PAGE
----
Diagnosing Windows Woes

There is a minor "Windows vs *nix" debate going on in the U2 forum this week. I don’t really want to enter the debate. To me it’s important that people just have good information for making their decisions, that they know what resources are available to help them get around issues that they say are high priorities for them. I hope the brief notes here will help.

Some people prefer to find and fix issues rather than just accepting and complaining about them. For these folks, the (completely free) Sysinternals utilities are absolutely required tools for any shop that maintains Windows servers – though most people don’t seem to know they exist or how to use them. If you think you know about these tools, take another look because I’ll bet there is a lot in there that you knew nothing about. Mark Russinovich, author of those tools and a really impressive technician, was assimilated by Microsoft (resistance is futile) and he and all utilities can now be found here.

Whether or not you think you can use the tools yourself, I recommend you take the time to go over Mark’s webcasts and you will see that the tools available can help you to diagnose performance issues and corruption that are otherwise "just one of those things" that drive people to *nix. If you don’t understand the tools (it’s very heavy stuff), get your other IT colleagues to go over them. But once someone in your organization "gets it" I think you will come to rely heavily on the (completely free) utilities – and you’ll feel a lot better about your systems as well.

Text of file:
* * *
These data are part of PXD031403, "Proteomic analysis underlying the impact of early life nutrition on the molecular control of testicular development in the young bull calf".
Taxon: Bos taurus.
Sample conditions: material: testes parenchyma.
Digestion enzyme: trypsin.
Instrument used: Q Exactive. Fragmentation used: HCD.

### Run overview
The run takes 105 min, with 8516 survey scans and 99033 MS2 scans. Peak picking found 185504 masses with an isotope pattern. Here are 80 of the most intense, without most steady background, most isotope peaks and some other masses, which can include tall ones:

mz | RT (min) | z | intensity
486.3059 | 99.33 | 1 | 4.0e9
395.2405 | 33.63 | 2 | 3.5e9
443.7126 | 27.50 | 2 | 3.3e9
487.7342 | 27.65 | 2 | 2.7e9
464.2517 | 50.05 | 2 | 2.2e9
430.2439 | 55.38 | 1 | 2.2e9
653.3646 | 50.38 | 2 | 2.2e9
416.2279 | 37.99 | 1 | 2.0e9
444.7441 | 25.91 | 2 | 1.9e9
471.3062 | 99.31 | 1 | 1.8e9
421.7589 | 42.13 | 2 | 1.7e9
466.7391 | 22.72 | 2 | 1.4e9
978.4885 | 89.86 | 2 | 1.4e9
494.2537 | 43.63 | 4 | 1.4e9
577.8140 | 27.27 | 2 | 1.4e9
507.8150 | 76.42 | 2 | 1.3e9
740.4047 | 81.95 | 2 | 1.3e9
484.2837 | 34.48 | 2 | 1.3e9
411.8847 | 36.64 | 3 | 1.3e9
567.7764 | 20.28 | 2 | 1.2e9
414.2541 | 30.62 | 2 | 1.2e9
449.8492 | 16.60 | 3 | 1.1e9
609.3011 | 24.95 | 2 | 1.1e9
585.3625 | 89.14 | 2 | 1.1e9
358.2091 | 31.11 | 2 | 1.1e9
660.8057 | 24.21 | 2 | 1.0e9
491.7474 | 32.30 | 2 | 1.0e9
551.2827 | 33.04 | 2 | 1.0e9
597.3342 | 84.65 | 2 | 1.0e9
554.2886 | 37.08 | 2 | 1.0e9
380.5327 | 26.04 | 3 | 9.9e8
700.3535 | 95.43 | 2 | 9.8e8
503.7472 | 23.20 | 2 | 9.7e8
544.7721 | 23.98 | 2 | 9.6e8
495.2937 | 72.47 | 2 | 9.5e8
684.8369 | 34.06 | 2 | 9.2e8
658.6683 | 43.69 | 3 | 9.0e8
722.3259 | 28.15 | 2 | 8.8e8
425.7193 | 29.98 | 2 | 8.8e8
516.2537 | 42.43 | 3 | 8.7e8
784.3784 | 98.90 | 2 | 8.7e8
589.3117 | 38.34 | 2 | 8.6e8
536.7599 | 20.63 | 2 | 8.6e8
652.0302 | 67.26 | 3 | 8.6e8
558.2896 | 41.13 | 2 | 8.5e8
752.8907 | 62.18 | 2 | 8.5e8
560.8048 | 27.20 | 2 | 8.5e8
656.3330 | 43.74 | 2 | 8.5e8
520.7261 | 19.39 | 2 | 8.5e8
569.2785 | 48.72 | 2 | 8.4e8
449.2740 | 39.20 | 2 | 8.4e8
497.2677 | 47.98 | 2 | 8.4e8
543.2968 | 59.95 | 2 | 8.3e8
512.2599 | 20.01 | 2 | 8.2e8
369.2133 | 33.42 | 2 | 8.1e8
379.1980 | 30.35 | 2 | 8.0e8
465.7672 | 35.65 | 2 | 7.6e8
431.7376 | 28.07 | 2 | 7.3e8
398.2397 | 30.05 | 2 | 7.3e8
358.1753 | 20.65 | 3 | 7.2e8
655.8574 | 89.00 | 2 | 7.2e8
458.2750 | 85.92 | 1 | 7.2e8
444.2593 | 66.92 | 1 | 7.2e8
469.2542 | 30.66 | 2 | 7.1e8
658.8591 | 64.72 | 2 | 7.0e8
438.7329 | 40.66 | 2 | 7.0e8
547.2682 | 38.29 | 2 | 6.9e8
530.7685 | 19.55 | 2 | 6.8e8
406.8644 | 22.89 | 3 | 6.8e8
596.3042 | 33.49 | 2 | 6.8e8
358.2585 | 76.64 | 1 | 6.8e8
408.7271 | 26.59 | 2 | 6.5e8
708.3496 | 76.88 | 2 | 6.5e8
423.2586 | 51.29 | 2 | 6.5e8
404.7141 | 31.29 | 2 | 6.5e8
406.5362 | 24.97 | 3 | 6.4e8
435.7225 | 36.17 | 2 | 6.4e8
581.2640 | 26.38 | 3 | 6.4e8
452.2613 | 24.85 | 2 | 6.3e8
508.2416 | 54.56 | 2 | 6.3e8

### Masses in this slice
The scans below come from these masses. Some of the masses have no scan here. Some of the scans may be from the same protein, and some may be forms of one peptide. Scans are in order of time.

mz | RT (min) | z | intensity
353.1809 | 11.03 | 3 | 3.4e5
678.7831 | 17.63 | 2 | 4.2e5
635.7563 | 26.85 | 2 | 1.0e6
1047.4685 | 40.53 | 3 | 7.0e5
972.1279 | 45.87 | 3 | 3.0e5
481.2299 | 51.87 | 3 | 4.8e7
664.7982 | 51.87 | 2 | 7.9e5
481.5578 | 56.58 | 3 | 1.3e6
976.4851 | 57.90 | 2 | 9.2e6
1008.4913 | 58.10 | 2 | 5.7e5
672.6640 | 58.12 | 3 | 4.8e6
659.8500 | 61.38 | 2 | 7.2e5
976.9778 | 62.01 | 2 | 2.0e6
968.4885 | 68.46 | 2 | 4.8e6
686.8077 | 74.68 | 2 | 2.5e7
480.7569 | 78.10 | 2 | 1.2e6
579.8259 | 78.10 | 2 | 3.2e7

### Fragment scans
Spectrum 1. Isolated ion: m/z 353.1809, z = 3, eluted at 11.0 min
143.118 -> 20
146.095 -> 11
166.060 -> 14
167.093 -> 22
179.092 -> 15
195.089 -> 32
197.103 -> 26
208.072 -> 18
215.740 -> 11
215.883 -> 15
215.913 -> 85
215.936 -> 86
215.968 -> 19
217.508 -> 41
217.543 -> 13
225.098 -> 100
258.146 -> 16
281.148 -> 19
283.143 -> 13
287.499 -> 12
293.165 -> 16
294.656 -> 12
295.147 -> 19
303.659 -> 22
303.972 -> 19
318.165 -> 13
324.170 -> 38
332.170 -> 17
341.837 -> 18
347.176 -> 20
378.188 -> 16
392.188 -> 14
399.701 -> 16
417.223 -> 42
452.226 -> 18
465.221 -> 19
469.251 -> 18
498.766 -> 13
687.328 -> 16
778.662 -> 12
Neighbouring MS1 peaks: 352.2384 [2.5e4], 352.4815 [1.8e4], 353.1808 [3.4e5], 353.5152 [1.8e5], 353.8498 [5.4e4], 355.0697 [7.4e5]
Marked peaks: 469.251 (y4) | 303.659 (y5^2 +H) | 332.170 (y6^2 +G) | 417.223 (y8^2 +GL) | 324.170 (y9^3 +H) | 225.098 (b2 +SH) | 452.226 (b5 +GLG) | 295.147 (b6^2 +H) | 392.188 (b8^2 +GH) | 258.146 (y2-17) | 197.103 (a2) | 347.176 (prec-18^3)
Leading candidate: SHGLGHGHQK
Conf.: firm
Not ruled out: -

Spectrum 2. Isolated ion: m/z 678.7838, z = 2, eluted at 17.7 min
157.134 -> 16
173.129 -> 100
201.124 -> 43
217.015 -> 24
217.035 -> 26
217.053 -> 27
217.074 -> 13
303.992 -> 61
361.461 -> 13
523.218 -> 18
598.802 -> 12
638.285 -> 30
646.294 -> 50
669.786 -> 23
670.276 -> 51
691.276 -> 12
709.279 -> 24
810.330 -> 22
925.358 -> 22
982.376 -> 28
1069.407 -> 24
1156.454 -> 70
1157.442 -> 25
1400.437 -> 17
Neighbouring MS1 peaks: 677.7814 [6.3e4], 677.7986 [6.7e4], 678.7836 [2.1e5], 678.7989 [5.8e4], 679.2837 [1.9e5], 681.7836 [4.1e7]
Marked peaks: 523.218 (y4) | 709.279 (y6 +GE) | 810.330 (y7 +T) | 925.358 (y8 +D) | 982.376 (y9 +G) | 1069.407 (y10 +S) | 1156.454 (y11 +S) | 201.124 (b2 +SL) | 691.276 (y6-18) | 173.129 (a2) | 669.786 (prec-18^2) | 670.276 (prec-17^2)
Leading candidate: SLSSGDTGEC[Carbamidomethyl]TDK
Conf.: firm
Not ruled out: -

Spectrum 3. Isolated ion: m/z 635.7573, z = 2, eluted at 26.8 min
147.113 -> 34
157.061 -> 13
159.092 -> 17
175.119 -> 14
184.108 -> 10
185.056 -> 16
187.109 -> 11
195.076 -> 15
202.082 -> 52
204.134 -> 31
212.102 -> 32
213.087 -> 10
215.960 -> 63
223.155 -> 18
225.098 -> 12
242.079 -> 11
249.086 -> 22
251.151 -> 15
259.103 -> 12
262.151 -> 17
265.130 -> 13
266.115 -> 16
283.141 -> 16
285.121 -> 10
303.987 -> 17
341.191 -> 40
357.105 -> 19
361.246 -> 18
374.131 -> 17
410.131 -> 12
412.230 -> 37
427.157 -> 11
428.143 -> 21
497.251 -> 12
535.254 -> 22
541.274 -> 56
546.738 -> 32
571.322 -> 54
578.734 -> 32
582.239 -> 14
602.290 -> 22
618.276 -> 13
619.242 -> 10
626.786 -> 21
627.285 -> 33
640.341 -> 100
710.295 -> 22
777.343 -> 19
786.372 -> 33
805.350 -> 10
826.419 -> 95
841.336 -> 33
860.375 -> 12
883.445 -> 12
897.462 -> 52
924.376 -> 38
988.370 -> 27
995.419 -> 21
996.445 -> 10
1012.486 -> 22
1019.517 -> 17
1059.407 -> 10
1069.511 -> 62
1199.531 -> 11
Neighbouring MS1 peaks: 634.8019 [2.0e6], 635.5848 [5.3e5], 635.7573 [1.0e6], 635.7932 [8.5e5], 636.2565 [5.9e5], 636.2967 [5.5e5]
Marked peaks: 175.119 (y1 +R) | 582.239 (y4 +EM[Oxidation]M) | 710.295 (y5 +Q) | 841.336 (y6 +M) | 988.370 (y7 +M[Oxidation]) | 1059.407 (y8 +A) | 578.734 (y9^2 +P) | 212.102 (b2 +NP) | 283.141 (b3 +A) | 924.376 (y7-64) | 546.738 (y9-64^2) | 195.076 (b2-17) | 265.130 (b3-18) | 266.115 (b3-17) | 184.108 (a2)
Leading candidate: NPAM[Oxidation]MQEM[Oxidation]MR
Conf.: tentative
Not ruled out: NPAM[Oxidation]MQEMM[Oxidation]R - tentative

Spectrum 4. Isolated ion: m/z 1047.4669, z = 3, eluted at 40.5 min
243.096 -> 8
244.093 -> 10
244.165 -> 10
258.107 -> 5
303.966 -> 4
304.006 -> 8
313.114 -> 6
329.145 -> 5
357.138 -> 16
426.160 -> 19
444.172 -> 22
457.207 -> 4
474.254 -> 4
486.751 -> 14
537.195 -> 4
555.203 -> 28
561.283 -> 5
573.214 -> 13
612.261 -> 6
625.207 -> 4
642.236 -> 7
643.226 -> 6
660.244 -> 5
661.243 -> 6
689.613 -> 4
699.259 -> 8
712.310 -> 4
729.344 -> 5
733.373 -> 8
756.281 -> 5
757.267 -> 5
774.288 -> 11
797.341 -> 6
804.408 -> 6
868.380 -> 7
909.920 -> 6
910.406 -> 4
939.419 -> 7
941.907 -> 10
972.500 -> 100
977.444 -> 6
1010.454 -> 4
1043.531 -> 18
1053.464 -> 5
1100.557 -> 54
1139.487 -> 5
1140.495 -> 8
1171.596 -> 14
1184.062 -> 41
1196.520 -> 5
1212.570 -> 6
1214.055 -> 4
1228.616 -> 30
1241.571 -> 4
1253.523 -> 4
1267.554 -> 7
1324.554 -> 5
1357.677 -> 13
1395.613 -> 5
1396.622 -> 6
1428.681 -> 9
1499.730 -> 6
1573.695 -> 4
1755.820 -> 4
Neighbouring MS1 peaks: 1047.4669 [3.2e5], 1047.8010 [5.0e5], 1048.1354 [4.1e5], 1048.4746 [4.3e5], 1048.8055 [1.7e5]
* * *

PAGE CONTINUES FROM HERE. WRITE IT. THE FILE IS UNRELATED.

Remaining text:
I don’t pretend to be qualified for Windows server maintenance or to diagnose chronic performance issues, etc. I don’t have a big environment that requires constant attention to such things. But the few times I’ve had to get "deep" with the Sysinternals utilities, I had very good results finding things that I just didn’t know about before.

Warning to software vendors

If you have customers who start to use Sysinternals utilities, they will start to ask you "deep" questions like why a specific DLL is consuming a certain amount of memory, or why your file operations aren’t more optimized, or why you’re not caching data rather than reading it from disk every time. You can learn a lot about your own code from these tools, and you might even get some marketing points for telling people that you’re using these sophisticated tools to improve your product.

I hope this helps someone.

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